Designed by Drake White of The Nectar Bar for San Antonio's Hardberger Park it's designed to highlight "mostly" native plants that support butterflies. Drake shared her extensive knowledge of how to support butterflies in our gardens. One of the most important things I learned was that a caterpillar inching along on the ground knows where it is going and it's best not help them out.
It's a teaching garden designed for hosting butterflies. Red flags indicate dormant plants and remind volunteers not to dig in those spots.
So where's the wildlife? Drake holds up a Monarch caterpillar. Monarchs generally make their fall migration without breeding but a few do stop and breed in our area. Love her shirt!
A butterfly shaped garden but where are the plants?
No plants because it's a puddle garden. "Puddling" is just what it sounds like and provides butterflies with moisture and minerals they need.
Drake checks seeds on a Swallowtail pipevine. It's a difficult plant to spot because it disguises itself as grass. I couldn't even find a definitive botanical name on this one though it grows naturally in Central Texas and I have seen it in my yard from time to time. She has placed a net bag over the flower to collect seeds. The seeds take two years to germinate.
We were mesmerized by the massive Passiflora vine taking over the fences. It's Passiflora incarnata x cincinnata which is not native to San Antonio though it grows beautifully here. Good to know because when the caterpillars are out they can decimate a pretty good supply of vines.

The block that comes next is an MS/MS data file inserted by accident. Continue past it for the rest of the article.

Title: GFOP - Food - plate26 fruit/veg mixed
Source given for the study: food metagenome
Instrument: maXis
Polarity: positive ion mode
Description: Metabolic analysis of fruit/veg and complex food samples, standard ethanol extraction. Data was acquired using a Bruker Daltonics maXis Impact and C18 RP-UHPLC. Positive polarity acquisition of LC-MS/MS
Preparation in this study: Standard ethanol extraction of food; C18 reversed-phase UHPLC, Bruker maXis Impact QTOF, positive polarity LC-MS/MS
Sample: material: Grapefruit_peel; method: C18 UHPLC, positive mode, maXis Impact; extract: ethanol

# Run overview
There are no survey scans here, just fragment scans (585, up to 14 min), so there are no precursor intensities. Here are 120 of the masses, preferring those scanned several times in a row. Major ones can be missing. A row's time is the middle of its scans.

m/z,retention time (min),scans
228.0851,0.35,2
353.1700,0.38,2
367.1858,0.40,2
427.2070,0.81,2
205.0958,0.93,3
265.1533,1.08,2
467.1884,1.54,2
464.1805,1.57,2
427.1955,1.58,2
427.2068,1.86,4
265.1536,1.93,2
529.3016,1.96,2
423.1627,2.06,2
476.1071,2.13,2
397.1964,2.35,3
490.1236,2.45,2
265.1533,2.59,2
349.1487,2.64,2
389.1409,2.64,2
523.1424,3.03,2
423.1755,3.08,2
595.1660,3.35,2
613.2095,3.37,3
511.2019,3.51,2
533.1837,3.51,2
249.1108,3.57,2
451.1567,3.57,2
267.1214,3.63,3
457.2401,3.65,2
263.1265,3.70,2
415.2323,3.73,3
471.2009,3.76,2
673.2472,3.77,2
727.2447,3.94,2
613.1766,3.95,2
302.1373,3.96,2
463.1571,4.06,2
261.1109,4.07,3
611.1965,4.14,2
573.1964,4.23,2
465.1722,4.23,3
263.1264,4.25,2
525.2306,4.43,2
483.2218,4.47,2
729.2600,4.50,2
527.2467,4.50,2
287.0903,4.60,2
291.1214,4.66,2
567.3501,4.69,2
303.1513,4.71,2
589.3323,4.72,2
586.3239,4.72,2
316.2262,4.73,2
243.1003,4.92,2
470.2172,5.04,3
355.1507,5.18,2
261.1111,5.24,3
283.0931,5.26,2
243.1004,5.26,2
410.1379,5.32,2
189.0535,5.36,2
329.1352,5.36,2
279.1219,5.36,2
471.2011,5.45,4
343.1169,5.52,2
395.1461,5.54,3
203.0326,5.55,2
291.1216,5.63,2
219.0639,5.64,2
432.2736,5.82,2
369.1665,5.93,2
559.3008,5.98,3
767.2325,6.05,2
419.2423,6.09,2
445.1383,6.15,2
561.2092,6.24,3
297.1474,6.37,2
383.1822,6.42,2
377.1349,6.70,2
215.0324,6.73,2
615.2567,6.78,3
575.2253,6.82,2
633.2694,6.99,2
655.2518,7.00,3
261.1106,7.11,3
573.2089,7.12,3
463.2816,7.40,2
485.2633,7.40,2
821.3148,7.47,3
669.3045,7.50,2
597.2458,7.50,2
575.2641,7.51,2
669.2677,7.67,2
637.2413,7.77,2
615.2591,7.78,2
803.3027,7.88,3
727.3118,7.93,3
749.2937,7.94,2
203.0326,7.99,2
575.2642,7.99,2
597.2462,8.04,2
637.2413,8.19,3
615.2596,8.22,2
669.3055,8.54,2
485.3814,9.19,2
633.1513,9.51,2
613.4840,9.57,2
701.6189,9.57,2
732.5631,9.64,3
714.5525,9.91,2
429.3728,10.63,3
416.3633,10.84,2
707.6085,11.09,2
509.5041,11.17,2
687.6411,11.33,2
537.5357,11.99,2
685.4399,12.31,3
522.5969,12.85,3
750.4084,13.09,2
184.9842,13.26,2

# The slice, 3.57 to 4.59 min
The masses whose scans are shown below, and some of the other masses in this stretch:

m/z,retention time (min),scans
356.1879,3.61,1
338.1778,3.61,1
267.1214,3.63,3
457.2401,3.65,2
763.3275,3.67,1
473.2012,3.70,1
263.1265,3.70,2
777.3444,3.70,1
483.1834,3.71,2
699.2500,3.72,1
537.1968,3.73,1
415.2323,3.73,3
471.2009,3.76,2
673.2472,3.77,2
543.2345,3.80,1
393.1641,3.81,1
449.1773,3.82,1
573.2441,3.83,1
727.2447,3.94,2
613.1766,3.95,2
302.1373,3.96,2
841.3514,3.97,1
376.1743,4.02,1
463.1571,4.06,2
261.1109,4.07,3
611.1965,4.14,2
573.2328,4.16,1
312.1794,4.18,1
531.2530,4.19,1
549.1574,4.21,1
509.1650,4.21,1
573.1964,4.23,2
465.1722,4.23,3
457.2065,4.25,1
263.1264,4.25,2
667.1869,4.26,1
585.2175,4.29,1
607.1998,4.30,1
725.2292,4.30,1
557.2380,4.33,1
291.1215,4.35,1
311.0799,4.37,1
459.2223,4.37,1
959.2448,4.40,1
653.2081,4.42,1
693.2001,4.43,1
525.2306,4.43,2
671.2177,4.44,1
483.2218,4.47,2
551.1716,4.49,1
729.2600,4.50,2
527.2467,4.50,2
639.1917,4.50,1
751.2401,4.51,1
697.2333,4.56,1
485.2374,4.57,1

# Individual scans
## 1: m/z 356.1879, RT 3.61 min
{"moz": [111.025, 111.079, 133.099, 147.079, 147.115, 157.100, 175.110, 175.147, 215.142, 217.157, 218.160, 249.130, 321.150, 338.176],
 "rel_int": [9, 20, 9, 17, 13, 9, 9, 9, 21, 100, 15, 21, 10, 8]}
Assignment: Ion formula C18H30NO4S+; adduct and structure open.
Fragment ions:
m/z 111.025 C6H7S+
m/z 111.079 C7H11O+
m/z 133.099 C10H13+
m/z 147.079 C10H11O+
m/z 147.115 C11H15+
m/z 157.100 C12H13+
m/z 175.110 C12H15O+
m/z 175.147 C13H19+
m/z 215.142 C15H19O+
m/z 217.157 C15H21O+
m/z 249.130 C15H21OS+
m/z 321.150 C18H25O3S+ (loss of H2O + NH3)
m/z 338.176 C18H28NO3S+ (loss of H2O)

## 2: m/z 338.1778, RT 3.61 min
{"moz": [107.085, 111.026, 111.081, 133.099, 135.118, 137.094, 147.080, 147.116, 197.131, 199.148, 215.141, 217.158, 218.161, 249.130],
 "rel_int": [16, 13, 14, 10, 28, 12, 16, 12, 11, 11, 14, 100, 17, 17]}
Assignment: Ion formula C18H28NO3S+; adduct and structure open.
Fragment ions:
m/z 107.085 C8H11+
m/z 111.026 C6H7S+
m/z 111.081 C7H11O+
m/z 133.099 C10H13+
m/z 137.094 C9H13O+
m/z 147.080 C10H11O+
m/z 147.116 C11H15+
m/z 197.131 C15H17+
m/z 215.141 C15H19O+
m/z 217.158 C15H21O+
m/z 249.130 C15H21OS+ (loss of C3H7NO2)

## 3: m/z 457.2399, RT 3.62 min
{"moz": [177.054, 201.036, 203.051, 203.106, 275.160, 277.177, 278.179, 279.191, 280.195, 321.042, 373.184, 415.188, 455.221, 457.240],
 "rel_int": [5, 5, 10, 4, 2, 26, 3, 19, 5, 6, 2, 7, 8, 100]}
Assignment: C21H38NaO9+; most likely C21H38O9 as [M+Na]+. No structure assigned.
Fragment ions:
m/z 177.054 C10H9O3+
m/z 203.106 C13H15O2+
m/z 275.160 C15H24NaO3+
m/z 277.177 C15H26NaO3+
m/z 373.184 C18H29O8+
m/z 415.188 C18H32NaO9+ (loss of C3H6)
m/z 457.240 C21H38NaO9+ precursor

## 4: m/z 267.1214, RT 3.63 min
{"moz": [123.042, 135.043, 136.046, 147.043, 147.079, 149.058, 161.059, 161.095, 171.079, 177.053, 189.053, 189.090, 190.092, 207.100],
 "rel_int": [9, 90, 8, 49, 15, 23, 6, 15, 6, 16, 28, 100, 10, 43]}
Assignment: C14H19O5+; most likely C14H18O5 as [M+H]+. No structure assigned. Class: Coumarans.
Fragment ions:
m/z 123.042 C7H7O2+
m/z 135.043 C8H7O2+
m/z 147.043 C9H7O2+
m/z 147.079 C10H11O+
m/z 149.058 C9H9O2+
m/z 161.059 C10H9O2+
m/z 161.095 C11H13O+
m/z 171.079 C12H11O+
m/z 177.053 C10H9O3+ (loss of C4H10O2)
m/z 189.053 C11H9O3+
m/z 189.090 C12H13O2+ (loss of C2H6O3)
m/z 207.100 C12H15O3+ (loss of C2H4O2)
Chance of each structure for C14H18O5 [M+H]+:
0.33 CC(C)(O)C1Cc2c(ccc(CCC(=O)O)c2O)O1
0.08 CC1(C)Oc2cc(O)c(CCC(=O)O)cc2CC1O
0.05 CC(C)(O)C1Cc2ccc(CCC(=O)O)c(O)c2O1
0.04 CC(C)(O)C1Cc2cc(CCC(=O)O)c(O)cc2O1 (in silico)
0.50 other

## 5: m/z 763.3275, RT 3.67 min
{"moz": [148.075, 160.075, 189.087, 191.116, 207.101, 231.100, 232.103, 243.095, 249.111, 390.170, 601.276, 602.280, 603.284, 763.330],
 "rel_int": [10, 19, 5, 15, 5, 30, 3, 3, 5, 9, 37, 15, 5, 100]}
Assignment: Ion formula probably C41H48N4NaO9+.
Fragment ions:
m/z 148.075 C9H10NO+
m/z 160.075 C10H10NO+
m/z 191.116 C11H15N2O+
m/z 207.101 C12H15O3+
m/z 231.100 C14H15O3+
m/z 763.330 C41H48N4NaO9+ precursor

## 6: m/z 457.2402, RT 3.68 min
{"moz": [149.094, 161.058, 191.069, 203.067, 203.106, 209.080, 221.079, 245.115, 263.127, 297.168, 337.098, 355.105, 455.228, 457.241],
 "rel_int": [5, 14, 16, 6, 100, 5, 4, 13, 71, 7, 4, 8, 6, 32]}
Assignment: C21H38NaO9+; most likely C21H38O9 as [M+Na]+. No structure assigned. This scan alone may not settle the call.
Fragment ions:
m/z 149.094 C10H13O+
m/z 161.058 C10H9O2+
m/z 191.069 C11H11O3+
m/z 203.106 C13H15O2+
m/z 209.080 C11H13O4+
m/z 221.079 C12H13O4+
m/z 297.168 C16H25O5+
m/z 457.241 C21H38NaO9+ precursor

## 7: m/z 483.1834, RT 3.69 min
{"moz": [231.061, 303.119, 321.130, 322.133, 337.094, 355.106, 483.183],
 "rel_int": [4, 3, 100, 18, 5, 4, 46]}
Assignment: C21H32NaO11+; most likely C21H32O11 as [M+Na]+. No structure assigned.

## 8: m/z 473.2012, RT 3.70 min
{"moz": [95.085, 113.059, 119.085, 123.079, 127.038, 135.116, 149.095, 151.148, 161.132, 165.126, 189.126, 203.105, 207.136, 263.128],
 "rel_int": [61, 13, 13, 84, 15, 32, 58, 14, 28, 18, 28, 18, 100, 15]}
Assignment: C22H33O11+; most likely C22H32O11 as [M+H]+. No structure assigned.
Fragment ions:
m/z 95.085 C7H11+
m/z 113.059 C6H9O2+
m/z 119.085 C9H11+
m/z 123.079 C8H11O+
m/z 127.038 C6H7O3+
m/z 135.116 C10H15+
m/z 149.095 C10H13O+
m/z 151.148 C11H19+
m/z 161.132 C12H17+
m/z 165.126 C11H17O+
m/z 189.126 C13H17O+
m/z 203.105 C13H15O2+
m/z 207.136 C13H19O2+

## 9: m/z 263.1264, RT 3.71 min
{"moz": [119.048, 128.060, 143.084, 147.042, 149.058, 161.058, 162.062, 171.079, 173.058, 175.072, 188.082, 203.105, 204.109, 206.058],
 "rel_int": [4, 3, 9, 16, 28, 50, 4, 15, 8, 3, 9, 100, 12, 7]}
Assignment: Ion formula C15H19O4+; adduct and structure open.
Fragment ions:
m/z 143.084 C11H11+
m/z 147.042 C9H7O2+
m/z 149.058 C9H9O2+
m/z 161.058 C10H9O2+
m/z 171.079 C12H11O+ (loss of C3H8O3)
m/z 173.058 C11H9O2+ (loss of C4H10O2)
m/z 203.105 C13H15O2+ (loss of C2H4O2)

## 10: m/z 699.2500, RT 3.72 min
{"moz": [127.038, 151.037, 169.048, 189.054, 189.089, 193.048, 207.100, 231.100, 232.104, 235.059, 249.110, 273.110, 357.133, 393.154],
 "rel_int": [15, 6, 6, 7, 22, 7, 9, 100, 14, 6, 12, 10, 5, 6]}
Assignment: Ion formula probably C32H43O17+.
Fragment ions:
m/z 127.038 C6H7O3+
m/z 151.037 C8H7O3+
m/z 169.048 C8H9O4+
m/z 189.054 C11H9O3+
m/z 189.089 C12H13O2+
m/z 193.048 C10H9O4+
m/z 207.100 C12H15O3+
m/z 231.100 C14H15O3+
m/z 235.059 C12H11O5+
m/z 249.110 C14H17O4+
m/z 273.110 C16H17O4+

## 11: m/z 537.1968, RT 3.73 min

A beautiful host for several butterflies.
The Butterfly Learning Center is open by appointment only. Contact The Nectar Bar for more information.
There are two additional butterfly gardens at Hardberger Park you can visit any time the park is open. One is in front of the main park building off Blanco Road and the other is near the Urban Ecology Center which is where we are headed next.
Beautifully designed and maintained by Alamo Area Master Naturalists.
Maximilian Sunflowers are good for butterflies, bees, and birds. The fence keeps out deer but not people since the gate is unlocked when the park is open.
I was captivated by all the Texas Broomweed (Amphiachyris amoena) in the garden. It's so light and airy and covered with tiny yellow blooms. I found a place to collect seeds in a field near my house. Most of the information out there focuses on how farmers and ranchers can get rid of it so I might think twice before planting. It provides good winter cover for birds among other benefits.
While there were plenty of bees and butterflies in the gardens we visited I found it a challenge to photograph them with a group. That means we've only had one wildlife photo of a caterpillar so far. To finish up I'll borrow a Monarch butterfly photo from a visit to my friend Melody's garden the next day.
There, that's so much better than posting one photo of an anole on a screen which is all I found in my October photos. Maybe I'll save that beauty for another time.
Be sure to check out Tina's blog for more Wildlife Wednesday